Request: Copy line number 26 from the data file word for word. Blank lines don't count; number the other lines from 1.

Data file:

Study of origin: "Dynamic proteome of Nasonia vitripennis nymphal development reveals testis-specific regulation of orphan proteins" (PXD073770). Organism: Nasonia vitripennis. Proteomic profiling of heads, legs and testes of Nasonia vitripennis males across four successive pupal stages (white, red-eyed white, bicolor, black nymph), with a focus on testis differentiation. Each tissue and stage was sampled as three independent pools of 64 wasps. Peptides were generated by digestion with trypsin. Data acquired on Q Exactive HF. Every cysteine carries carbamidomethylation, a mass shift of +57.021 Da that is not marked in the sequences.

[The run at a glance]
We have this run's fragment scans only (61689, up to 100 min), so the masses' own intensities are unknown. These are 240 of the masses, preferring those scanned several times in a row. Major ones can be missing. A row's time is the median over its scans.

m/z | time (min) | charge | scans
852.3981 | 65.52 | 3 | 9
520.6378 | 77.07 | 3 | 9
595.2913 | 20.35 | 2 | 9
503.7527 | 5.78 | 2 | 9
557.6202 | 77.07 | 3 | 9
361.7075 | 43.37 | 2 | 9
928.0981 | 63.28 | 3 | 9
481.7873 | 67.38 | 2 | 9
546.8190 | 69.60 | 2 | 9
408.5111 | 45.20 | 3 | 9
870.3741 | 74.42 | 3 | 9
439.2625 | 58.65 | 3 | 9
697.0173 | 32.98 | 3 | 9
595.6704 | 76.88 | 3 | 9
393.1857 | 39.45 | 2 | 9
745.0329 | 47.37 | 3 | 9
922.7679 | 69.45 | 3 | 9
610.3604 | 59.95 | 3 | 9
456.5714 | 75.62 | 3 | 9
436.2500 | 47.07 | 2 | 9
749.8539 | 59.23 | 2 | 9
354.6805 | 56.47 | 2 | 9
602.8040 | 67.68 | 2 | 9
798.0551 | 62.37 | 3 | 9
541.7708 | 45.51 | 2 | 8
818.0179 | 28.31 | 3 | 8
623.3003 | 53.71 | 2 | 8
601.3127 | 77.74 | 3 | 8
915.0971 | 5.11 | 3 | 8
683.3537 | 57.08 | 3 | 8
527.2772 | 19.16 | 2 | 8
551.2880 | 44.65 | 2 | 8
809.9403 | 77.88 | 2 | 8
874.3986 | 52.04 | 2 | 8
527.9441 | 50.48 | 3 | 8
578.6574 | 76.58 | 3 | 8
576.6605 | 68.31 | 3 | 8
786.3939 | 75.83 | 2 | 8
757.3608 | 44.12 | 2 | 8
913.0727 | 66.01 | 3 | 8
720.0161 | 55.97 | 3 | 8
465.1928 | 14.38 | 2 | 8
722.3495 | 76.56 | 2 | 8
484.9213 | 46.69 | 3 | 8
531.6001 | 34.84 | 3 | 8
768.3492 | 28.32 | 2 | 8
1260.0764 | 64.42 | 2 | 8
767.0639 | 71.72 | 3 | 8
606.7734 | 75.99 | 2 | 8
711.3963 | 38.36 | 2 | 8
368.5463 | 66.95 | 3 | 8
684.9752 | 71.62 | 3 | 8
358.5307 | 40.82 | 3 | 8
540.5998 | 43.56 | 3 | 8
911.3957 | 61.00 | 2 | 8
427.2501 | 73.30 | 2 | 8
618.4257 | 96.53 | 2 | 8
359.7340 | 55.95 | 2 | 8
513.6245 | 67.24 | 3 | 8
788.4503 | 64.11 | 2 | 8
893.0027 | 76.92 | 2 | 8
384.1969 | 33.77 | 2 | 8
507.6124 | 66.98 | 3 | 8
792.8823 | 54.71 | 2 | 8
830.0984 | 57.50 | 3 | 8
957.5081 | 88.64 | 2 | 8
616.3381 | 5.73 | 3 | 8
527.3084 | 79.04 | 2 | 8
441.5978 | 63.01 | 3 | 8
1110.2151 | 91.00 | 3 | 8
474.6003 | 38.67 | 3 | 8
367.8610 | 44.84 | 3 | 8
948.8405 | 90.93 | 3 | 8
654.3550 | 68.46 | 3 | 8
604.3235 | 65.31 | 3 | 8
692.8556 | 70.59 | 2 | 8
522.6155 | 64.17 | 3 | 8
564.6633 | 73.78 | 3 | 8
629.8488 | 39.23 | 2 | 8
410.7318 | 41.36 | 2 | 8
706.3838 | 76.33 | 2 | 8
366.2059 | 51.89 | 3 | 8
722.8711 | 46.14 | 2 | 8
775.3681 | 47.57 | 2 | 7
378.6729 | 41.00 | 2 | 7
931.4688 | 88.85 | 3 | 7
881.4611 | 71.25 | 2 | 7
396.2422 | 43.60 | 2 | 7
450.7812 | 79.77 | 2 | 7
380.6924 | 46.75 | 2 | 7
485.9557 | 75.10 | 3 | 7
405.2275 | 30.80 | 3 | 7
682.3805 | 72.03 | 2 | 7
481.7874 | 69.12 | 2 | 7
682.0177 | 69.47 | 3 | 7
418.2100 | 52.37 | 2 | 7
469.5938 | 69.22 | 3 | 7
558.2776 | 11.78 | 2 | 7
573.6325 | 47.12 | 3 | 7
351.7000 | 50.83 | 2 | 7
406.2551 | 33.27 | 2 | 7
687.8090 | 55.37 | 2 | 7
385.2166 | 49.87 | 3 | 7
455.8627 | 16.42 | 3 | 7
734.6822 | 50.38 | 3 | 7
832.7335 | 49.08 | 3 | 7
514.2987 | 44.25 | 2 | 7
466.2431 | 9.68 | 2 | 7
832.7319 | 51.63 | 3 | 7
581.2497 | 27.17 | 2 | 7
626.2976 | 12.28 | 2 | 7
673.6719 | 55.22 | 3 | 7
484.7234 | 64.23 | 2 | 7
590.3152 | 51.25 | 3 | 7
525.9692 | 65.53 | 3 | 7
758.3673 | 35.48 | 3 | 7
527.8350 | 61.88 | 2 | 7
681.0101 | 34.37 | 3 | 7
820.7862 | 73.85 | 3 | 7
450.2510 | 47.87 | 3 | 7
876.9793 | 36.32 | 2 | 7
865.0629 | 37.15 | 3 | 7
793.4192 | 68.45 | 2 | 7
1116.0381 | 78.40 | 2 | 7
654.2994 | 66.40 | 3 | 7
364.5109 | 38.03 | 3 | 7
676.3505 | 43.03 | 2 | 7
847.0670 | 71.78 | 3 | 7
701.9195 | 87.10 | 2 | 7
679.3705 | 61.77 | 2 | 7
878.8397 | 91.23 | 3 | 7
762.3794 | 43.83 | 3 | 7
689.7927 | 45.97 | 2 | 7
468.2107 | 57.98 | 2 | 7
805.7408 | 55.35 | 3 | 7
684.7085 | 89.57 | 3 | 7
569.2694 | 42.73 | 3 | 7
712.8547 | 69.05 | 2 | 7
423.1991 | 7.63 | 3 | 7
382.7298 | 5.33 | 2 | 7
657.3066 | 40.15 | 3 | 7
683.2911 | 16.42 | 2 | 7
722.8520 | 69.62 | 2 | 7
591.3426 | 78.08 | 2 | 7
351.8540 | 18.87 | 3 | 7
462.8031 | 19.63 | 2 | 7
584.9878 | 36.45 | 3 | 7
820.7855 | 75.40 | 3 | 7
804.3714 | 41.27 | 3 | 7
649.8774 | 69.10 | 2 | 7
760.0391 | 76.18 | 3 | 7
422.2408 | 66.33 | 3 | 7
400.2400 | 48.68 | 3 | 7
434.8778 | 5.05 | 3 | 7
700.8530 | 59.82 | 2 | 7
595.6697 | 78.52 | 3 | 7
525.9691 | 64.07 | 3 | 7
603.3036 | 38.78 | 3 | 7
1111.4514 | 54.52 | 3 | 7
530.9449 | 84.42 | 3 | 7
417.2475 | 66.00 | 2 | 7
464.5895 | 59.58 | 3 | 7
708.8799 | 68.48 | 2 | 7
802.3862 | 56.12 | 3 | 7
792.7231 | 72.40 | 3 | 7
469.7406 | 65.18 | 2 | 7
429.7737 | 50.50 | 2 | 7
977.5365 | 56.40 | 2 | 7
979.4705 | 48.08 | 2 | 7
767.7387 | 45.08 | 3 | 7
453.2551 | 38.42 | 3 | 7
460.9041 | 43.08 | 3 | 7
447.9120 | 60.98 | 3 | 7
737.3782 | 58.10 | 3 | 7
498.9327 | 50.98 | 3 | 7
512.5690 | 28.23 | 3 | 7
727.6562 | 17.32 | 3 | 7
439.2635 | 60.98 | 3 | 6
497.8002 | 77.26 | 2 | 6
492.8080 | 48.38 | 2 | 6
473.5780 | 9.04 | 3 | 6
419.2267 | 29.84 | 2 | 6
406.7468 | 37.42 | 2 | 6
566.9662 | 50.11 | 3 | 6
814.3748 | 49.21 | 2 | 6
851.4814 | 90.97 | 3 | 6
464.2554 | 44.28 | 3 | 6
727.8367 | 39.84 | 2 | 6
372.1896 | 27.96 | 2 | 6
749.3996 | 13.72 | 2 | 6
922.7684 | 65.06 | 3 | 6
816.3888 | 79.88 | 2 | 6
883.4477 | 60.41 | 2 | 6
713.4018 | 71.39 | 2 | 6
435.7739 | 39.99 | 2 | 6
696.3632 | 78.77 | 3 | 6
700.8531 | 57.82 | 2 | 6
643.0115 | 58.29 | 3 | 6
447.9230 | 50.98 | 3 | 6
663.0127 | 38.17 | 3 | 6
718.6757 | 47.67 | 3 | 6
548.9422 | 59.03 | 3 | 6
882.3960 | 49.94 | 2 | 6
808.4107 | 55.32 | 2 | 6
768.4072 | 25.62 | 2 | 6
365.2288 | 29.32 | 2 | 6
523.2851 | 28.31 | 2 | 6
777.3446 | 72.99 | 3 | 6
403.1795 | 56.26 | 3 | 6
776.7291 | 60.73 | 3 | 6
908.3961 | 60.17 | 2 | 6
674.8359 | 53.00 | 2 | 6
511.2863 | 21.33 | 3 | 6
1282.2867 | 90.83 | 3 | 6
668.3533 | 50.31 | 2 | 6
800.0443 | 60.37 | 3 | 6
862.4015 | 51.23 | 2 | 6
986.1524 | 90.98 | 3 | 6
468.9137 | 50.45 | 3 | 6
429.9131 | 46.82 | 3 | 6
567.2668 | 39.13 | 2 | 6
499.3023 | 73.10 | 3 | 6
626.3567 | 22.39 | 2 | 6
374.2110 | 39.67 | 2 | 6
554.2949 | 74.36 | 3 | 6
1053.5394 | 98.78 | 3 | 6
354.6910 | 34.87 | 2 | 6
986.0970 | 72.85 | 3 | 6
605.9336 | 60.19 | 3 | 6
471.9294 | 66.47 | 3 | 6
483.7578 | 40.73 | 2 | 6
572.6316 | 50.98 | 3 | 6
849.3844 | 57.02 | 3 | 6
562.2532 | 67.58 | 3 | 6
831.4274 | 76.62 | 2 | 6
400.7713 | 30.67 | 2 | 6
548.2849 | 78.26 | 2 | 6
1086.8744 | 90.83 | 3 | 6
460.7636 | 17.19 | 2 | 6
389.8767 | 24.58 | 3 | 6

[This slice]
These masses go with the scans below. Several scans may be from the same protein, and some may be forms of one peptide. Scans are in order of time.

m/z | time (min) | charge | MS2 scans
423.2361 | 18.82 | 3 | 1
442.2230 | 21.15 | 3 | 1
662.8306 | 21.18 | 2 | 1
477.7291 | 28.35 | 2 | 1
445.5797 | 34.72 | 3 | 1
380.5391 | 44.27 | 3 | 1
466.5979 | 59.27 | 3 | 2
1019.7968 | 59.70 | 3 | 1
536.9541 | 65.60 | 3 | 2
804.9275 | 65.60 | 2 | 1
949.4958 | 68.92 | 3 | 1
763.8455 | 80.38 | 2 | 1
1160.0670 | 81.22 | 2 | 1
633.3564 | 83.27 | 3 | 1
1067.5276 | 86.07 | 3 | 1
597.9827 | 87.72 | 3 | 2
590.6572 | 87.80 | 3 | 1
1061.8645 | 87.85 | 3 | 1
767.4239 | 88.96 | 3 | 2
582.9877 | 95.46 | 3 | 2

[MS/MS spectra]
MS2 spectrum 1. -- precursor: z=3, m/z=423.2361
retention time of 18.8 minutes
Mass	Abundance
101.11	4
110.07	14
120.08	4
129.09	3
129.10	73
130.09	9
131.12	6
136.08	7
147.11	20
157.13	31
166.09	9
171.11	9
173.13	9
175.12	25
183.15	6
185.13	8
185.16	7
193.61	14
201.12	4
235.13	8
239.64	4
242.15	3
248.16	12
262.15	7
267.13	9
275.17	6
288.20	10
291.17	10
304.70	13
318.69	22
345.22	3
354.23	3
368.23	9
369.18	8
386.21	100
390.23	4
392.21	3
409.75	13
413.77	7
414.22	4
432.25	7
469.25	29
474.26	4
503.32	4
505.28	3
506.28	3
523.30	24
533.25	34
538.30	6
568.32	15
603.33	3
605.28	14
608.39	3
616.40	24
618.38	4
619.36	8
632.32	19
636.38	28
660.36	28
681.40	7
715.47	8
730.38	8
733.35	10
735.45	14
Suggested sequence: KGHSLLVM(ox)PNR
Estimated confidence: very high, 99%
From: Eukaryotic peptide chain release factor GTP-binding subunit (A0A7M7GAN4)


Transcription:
354.6805 | 56.47 | 2 | 9